State v. Shanahan

Annotate this Case

404 A.2d 975 (1979)

STATE of Maine v. Edward J. SHANAHAN.

Supreme Judicial Court of Maine.

August 9, 1979.

*976 Michael D. Seitzinger (orally), Charles K. Leadbetter, Janet T. Mills, Asst. Attys. Gen., Augusta, for plaintiff.

Grover G. Alexander (orally), Gray, Lloyd P. LaFountain, Biddeford, for defendant.


WERNICK, Justice.

Defendant Edward J. Shanahan was indicted, under 17-A M.R.S.A. § 201(1)(A),[1] for the murder of his wife, Teresa Shanahan. Tried before a jury in the Superior Court (Cumberland County) defendant was found guilty of manslaughter, 17-A M.R. S.A. § 203(1)(A).[2] Defendant has appealed from the judgment of conviction, asserting many claims of reversible error. We have considered all of defendant's points, and, denying the appeal, we deem it of benefit to give extended discussion to three of the issues raised: (1) whether certain extra-judicial inculpatory statements made by defendant were erroneously admitted in evidence because they had been received in violation of his Miranda rights; (2) whether these statements were wrongly admitted in evidence because, independently of them, the corpus delicti of the crime charged was not adequately shown; and (3) whether the jury's verdict was supportable on all the evidence.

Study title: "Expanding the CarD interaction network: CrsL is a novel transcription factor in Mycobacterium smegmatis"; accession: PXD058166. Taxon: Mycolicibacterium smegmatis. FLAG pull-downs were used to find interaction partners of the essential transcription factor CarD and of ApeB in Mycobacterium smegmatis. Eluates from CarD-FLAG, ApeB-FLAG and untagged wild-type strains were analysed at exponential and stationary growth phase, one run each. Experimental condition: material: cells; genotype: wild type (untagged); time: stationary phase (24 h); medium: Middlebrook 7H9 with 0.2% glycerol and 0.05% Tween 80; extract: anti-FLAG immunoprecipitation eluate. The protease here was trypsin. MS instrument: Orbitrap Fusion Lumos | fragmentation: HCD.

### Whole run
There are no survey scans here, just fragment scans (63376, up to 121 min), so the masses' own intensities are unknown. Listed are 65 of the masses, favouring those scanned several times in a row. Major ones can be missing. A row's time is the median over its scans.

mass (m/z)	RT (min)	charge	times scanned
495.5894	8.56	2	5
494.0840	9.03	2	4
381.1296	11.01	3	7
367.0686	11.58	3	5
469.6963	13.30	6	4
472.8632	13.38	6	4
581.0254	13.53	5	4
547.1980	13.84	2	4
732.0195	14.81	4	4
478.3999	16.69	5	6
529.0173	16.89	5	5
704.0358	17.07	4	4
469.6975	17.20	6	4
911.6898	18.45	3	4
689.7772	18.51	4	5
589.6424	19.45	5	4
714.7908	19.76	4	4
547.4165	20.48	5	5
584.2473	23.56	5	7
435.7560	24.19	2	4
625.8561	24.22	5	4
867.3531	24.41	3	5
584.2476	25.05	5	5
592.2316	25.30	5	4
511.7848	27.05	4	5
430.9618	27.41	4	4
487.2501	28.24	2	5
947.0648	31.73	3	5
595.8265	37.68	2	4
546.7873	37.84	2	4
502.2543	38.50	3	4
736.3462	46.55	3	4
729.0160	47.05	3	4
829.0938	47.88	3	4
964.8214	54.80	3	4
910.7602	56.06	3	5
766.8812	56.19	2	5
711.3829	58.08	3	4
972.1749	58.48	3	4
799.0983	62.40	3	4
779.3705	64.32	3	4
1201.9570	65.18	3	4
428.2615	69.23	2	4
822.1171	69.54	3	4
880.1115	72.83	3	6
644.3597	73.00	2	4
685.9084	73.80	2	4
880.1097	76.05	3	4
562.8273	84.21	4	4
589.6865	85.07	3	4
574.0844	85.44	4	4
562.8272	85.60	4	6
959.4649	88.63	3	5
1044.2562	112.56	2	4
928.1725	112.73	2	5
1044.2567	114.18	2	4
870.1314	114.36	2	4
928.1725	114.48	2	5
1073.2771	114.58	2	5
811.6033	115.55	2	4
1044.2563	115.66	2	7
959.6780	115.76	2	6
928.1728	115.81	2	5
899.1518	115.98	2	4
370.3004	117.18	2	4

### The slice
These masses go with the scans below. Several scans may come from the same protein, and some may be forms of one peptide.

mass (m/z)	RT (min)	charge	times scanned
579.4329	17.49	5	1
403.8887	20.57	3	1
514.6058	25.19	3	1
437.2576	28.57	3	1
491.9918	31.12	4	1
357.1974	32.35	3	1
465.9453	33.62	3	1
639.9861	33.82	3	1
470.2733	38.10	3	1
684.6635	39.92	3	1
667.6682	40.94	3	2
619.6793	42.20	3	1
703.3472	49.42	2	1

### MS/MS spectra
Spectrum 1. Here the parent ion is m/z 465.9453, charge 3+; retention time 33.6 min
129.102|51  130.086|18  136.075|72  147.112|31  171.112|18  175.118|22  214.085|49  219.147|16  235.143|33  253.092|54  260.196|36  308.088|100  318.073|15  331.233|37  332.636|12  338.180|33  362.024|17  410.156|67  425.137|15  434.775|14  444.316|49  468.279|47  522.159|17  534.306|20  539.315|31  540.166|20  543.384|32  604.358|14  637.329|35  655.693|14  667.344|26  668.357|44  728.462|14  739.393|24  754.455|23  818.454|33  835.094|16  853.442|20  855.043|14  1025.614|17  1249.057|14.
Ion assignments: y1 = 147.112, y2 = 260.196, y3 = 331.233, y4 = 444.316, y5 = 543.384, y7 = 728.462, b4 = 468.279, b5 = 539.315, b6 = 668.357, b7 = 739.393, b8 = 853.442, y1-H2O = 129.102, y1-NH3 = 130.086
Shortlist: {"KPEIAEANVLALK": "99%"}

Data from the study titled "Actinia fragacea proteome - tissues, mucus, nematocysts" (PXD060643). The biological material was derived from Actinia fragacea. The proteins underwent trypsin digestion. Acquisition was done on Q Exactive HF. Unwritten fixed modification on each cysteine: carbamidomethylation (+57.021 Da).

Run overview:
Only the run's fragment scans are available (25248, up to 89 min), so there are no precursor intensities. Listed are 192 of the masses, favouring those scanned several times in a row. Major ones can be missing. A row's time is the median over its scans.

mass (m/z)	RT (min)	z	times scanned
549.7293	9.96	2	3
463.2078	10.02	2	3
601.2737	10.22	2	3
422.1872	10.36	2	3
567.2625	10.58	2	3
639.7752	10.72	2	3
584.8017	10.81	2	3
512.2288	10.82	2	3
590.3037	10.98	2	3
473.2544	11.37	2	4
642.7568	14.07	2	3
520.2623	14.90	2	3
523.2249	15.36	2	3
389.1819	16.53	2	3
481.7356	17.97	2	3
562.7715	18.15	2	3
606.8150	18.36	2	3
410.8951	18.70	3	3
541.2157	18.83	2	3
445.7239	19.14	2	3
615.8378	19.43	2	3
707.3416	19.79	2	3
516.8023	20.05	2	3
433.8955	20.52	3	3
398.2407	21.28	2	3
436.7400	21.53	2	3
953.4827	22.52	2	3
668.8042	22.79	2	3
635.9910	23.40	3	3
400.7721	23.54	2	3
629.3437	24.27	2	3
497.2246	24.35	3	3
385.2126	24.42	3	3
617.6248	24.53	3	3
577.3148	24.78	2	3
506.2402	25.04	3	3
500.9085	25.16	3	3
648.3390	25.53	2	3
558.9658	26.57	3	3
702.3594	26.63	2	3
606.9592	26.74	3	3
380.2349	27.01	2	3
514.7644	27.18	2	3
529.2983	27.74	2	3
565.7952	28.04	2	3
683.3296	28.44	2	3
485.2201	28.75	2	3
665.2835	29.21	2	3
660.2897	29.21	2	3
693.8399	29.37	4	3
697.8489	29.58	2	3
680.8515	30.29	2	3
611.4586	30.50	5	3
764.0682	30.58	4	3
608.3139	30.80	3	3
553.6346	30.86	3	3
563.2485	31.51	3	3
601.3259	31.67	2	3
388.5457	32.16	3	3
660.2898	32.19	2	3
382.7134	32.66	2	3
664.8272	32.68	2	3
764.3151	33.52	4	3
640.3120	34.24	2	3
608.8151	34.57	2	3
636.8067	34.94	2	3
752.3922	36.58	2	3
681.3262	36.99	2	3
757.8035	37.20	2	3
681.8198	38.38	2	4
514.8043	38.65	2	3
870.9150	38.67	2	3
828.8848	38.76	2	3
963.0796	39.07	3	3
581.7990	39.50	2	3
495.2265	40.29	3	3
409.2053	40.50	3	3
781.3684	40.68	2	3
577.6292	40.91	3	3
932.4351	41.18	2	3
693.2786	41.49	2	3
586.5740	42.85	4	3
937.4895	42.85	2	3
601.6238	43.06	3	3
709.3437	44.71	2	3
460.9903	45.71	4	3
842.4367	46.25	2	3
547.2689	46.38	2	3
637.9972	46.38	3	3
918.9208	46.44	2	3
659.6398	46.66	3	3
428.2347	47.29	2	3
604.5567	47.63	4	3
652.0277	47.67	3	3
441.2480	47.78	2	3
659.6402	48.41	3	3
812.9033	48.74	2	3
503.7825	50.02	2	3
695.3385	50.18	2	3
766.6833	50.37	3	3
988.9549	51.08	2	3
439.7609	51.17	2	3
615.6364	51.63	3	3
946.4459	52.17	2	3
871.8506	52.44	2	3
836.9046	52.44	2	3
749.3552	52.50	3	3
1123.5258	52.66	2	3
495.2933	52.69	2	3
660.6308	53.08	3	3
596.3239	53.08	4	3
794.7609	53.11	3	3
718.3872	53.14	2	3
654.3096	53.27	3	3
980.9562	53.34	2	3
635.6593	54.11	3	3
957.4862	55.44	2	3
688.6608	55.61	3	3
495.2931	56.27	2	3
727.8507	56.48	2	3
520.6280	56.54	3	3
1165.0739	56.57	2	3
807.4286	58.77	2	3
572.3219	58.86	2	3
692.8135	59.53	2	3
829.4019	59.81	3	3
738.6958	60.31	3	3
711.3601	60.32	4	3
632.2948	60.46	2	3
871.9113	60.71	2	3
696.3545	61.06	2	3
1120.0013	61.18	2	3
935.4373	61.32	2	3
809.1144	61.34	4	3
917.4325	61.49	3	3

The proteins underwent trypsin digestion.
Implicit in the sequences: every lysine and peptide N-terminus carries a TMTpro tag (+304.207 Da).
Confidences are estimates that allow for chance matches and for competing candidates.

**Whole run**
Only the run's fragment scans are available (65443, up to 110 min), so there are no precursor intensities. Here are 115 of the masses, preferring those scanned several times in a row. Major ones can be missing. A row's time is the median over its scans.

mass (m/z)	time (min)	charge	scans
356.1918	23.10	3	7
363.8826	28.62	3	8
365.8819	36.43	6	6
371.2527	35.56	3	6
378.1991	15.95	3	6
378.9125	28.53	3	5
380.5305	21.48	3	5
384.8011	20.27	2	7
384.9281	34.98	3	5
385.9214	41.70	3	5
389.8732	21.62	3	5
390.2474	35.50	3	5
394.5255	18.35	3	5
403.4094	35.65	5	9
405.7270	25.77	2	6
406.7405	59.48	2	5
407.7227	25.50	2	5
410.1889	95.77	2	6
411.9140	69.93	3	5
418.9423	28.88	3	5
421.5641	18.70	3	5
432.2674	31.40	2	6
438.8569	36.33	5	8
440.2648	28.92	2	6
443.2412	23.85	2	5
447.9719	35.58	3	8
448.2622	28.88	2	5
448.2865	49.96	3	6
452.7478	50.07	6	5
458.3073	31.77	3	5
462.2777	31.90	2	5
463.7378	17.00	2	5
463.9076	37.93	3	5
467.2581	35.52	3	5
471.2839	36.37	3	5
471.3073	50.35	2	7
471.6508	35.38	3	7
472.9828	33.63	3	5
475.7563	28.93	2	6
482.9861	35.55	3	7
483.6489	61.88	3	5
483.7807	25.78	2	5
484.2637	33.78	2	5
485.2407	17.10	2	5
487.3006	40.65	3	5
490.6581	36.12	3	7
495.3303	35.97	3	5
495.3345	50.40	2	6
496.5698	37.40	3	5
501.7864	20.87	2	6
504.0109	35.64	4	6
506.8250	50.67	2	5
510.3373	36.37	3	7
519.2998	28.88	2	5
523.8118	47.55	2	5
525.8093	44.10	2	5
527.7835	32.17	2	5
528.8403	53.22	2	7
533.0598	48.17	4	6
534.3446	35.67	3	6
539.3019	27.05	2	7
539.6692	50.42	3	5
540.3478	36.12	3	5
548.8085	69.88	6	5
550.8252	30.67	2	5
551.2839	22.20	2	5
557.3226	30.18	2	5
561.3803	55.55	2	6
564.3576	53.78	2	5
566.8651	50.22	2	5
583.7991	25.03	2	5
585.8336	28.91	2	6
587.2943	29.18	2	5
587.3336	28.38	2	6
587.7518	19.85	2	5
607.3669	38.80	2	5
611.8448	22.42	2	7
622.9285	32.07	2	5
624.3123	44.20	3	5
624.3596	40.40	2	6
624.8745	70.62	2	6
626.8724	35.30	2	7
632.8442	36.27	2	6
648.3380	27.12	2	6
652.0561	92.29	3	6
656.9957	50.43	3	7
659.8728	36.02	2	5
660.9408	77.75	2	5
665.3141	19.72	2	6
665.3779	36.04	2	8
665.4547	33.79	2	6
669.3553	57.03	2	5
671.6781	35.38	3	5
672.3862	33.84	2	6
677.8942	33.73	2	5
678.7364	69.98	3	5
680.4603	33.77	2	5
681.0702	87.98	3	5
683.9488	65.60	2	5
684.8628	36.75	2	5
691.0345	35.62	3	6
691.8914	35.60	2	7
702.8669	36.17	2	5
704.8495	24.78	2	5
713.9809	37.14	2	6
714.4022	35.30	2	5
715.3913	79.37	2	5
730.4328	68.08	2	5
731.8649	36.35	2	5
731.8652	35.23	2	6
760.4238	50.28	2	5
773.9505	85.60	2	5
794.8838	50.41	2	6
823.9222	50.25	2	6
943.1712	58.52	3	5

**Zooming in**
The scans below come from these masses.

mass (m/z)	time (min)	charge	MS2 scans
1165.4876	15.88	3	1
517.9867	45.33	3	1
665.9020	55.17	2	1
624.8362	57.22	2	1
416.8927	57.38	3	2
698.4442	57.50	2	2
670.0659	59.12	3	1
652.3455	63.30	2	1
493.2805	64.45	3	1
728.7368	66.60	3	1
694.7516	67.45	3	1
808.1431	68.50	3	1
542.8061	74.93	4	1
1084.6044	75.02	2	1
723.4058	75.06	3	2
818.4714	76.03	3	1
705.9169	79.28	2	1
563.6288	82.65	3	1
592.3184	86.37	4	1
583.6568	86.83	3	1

The prosecution's theory at trial was that defendant had "intentionally or knowingly" killed his wife by shooting her, with the muzzle of a pistol placed against her head. The verdict finding defendant guilty of manslaughter, instead of murder, signifies that the jury concluded defendant had killed his wife "recklessly" or "with criminal negligence", rather than "intentionally" or "knowingly."

The evidence showed these circumstances. At 10:30 a. m. on March 2, 1978 defendant drove his peach colored Ford Mustang on Quaker Ridge Road in South Casco, Maine, proceeding in the direction away from Raymond towards Lewiston. Suddenly making a u-turn in the middle of the road, he reversed direction and drove towards his home.[3]